Exercisers and Drivers n For I/O, network, non-CPU measurements n Generate a workload, feed Exercisers and Drivers n For I/O, network, non-CPU measurements n Generate a workload, feed to internal or external measured system I/O on local OS n Network n n Sometimes uses dedicated system, interface hardware

Advantages and Disadvantages of Exercisers + Easy to develop, port + Incorporates measurement + Advantages and Disadvantages of Exercisers + Easy to develop, port + Incorporates measurement + Easy to parameterize, adjust – High cost if external – Often too small compared to real workloads

Workload Selection n Services exercised n Completeness n Level of detail n Representativeness n Workload Selection n Services exercised n Completeness n Level of detail n Representativeness n Timeliness n Other considerations

Services Exercised n What services does system actually use? n Speeding up response to Services Exercised n What services does system actually use? n Speeding up response to keystrokes won’t help a file server n What metrics measure these services?

Completeness n Computer systems are complex n Effect of interactions hard to predict n Completeness n Computer systems are complex n Effect of interactions hard to predict n So must be sure to test entire system n Important to understand balance between components

Level of Detail n Detail trades off accuracy vs. cost n Highest detail is Level of Detail n Detail trades off accuracy vs. cost n Highest detail is complete trace n Lowest is one request, usually most the common request n Intermediate approach: weight by frequency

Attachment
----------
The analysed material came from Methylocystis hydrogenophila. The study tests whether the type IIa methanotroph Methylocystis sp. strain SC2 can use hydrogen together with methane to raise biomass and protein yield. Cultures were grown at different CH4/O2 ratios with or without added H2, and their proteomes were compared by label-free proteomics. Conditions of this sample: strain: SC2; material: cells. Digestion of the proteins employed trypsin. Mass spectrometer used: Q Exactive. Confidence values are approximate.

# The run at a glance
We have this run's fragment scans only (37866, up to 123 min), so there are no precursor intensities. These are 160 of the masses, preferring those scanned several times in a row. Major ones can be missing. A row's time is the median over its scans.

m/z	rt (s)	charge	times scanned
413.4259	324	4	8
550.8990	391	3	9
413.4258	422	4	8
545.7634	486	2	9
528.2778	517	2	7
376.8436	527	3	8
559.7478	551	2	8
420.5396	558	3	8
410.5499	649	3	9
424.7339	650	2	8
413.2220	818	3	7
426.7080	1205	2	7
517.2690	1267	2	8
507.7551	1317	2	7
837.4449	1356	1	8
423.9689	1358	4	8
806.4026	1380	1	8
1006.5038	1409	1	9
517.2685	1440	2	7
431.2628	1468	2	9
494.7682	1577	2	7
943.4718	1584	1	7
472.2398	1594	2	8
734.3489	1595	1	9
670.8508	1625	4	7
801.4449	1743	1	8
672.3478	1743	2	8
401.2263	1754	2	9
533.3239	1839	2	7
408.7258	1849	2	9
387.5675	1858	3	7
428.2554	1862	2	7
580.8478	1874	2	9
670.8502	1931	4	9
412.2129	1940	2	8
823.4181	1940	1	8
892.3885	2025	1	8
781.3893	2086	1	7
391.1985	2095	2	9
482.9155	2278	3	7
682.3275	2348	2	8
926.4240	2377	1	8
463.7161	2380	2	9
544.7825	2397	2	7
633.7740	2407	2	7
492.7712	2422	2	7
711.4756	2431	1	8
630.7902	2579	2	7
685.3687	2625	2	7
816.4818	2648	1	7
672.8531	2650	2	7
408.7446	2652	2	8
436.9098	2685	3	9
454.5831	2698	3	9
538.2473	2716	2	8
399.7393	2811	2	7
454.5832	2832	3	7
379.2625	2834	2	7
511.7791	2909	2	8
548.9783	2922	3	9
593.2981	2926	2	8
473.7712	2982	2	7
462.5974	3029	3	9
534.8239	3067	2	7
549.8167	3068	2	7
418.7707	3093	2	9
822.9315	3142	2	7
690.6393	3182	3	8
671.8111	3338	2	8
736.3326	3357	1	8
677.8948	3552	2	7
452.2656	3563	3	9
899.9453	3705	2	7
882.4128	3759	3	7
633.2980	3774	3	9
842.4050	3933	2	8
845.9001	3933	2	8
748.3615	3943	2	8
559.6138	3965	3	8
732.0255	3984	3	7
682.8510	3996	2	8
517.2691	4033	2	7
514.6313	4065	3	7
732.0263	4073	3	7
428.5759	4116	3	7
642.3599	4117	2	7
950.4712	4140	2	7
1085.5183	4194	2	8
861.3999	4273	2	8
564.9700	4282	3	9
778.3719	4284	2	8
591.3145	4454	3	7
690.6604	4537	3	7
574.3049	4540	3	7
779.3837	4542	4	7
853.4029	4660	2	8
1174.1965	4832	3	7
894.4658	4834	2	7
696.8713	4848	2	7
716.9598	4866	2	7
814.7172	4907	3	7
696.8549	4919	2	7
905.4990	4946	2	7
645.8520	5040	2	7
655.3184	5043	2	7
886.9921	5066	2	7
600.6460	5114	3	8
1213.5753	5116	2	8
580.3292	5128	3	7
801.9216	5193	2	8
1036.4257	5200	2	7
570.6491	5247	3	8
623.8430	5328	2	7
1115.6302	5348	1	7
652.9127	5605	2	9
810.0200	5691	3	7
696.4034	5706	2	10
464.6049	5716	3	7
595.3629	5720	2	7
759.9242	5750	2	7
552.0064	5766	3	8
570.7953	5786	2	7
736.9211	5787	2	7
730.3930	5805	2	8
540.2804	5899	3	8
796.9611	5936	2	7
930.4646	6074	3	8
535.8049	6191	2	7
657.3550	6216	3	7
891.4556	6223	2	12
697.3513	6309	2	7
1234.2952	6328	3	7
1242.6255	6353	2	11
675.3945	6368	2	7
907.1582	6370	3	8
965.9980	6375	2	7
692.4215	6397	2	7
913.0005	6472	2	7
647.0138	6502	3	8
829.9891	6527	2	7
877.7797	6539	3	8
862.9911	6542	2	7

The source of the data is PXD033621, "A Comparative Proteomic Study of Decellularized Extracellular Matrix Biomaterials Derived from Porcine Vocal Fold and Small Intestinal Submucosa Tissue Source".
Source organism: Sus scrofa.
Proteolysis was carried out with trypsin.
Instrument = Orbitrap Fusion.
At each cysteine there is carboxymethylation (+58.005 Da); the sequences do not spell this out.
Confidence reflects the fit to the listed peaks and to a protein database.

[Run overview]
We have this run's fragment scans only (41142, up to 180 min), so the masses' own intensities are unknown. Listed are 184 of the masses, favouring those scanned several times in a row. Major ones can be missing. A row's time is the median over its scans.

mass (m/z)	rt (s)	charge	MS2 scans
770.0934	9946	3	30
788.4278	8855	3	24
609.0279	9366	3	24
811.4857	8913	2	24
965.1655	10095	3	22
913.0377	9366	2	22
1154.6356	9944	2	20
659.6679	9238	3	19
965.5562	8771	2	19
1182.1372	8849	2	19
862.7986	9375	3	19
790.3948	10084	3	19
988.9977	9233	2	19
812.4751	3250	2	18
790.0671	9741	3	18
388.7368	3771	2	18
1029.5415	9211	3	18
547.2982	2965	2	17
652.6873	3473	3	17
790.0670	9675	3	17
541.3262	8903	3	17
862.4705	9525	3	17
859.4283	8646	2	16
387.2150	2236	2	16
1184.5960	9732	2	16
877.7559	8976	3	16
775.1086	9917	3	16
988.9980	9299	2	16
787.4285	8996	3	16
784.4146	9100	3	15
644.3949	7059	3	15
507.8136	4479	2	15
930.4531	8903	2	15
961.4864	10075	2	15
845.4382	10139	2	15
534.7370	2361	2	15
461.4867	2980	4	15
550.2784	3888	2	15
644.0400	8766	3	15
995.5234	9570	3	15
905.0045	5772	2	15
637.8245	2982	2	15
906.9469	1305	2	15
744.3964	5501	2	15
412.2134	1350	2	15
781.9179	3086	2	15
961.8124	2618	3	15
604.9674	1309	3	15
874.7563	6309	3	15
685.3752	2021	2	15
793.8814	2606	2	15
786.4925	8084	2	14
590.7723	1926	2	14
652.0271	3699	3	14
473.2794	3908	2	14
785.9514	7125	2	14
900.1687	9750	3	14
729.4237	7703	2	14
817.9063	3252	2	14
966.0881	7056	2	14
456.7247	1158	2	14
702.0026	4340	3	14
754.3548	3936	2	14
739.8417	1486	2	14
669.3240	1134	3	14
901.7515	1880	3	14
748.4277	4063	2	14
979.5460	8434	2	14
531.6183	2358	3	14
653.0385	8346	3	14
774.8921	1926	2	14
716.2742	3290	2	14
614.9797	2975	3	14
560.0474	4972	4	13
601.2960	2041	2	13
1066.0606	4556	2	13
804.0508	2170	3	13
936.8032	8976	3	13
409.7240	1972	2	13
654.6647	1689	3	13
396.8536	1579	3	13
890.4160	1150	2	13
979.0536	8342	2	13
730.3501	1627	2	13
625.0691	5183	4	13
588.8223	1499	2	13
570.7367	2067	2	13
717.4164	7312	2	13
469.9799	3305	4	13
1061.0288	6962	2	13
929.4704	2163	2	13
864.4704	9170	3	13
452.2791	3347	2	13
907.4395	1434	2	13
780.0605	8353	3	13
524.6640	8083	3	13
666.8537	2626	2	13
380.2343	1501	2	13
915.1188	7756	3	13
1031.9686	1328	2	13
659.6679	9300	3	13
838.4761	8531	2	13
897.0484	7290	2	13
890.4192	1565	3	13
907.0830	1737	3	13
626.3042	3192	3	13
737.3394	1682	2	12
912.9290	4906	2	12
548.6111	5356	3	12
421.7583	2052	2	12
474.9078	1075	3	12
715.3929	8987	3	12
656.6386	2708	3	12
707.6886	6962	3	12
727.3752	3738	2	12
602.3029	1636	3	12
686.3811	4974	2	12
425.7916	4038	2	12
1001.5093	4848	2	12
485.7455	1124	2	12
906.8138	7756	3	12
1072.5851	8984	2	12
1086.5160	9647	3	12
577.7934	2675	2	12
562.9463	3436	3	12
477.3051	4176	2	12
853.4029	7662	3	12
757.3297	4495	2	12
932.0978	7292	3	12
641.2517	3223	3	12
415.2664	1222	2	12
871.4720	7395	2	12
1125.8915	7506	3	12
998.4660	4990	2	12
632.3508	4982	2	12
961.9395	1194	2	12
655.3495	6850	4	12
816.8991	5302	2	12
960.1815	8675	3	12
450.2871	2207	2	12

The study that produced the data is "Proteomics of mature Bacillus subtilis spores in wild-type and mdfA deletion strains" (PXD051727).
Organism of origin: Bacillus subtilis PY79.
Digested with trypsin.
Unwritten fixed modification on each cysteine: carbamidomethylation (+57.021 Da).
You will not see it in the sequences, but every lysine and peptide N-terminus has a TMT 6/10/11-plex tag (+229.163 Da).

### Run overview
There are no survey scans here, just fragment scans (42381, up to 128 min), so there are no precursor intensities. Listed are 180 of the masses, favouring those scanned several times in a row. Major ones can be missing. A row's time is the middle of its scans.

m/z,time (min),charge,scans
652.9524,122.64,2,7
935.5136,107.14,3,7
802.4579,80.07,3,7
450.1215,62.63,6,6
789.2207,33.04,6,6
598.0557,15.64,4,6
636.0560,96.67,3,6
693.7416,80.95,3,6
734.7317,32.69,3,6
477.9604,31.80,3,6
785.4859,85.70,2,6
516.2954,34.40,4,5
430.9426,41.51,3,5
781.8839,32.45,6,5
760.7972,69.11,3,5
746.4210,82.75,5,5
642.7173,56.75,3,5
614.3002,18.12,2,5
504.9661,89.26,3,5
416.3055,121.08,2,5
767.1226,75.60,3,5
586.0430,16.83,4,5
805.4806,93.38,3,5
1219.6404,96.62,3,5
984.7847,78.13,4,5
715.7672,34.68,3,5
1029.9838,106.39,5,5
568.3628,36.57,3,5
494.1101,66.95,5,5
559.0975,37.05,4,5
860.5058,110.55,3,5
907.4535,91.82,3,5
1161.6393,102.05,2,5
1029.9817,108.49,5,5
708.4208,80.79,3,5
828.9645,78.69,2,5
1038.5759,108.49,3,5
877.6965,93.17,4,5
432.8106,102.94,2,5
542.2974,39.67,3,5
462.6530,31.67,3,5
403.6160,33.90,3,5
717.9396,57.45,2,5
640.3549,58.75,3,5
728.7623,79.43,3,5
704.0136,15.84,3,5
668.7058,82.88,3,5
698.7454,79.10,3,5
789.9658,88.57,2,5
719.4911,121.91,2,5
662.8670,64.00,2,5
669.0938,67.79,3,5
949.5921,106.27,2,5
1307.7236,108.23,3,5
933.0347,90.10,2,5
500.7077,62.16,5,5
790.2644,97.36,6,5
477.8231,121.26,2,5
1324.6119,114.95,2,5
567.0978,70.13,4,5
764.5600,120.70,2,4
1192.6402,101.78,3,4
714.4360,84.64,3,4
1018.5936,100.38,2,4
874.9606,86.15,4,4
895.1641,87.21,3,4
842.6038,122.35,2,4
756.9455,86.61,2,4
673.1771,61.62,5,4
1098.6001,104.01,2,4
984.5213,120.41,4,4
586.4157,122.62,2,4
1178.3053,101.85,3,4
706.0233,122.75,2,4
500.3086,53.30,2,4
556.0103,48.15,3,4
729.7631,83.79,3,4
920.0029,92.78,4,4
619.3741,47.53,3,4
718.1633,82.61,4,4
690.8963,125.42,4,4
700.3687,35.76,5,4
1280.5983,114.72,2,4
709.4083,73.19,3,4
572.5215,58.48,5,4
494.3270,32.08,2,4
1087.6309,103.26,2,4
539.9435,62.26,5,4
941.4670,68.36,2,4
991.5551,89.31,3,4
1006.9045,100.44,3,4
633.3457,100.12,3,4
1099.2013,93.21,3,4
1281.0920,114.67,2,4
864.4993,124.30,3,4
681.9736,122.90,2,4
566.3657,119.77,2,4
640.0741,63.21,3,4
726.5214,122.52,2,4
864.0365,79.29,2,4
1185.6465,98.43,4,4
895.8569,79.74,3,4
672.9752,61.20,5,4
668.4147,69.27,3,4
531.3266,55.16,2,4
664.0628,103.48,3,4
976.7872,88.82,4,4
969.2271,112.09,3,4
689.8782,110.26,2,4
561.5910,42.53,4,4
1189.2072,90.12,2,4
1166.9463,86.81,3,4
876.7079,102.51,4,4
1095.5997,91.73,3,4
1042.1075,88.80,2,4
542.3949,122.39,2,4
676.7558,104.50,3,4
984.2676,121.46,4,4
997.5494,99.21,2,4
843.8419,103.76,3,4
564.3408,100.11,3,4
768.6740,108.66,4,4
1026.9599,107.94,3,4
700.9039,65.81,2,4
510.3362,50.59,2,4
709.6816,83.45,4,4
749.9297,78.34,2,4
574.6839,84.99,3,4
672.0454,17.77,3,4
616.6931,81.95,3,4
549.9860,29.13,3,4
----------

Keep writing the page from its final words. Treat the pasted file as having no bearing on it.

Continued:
Representativeness n Obviously, workload should represent desired application n Again, accuracy and cost trade Representativeness n Obviously, workload should represent desired application n Again, accuracy and cost trade off n Need to understand whether detail matters

Timeliness n Usage patterns change over time n File size grows to match disk Timeliness n Usage patterns change over time n File size grows to match disk size n If using “old” workloads, must be sure user behavior hasn’t changed n Even worse, behavior may change after test, as result of installing new system n “Latent demand” phenomenon

Other Considerations n Loading levels n Full capacity n Beyond capacity n Actual usage Other Considerations n Loading levels n Full capacity n Beyond capacity n Actual usage n Repeatability of workload

Monitors n A monitor is a tool used to observe system activity n Proper Monitors n A monitor is a tool used to observe system activity n Proper use of monitors is key to performance analysis n Also useful for other system observation purposes

Event-Driven Vs. Sampling Monitors n Event-driven monitors notice every time a particular type of Event-Driven Vs. Sampling Monitors n Event-driven monitors notice every time a particular type of event occurs Ideal for rare events n Require low per-invocation overheads n n Sampling monitors check the state of the system periodically Good for frequent events n Can afford higher overheads n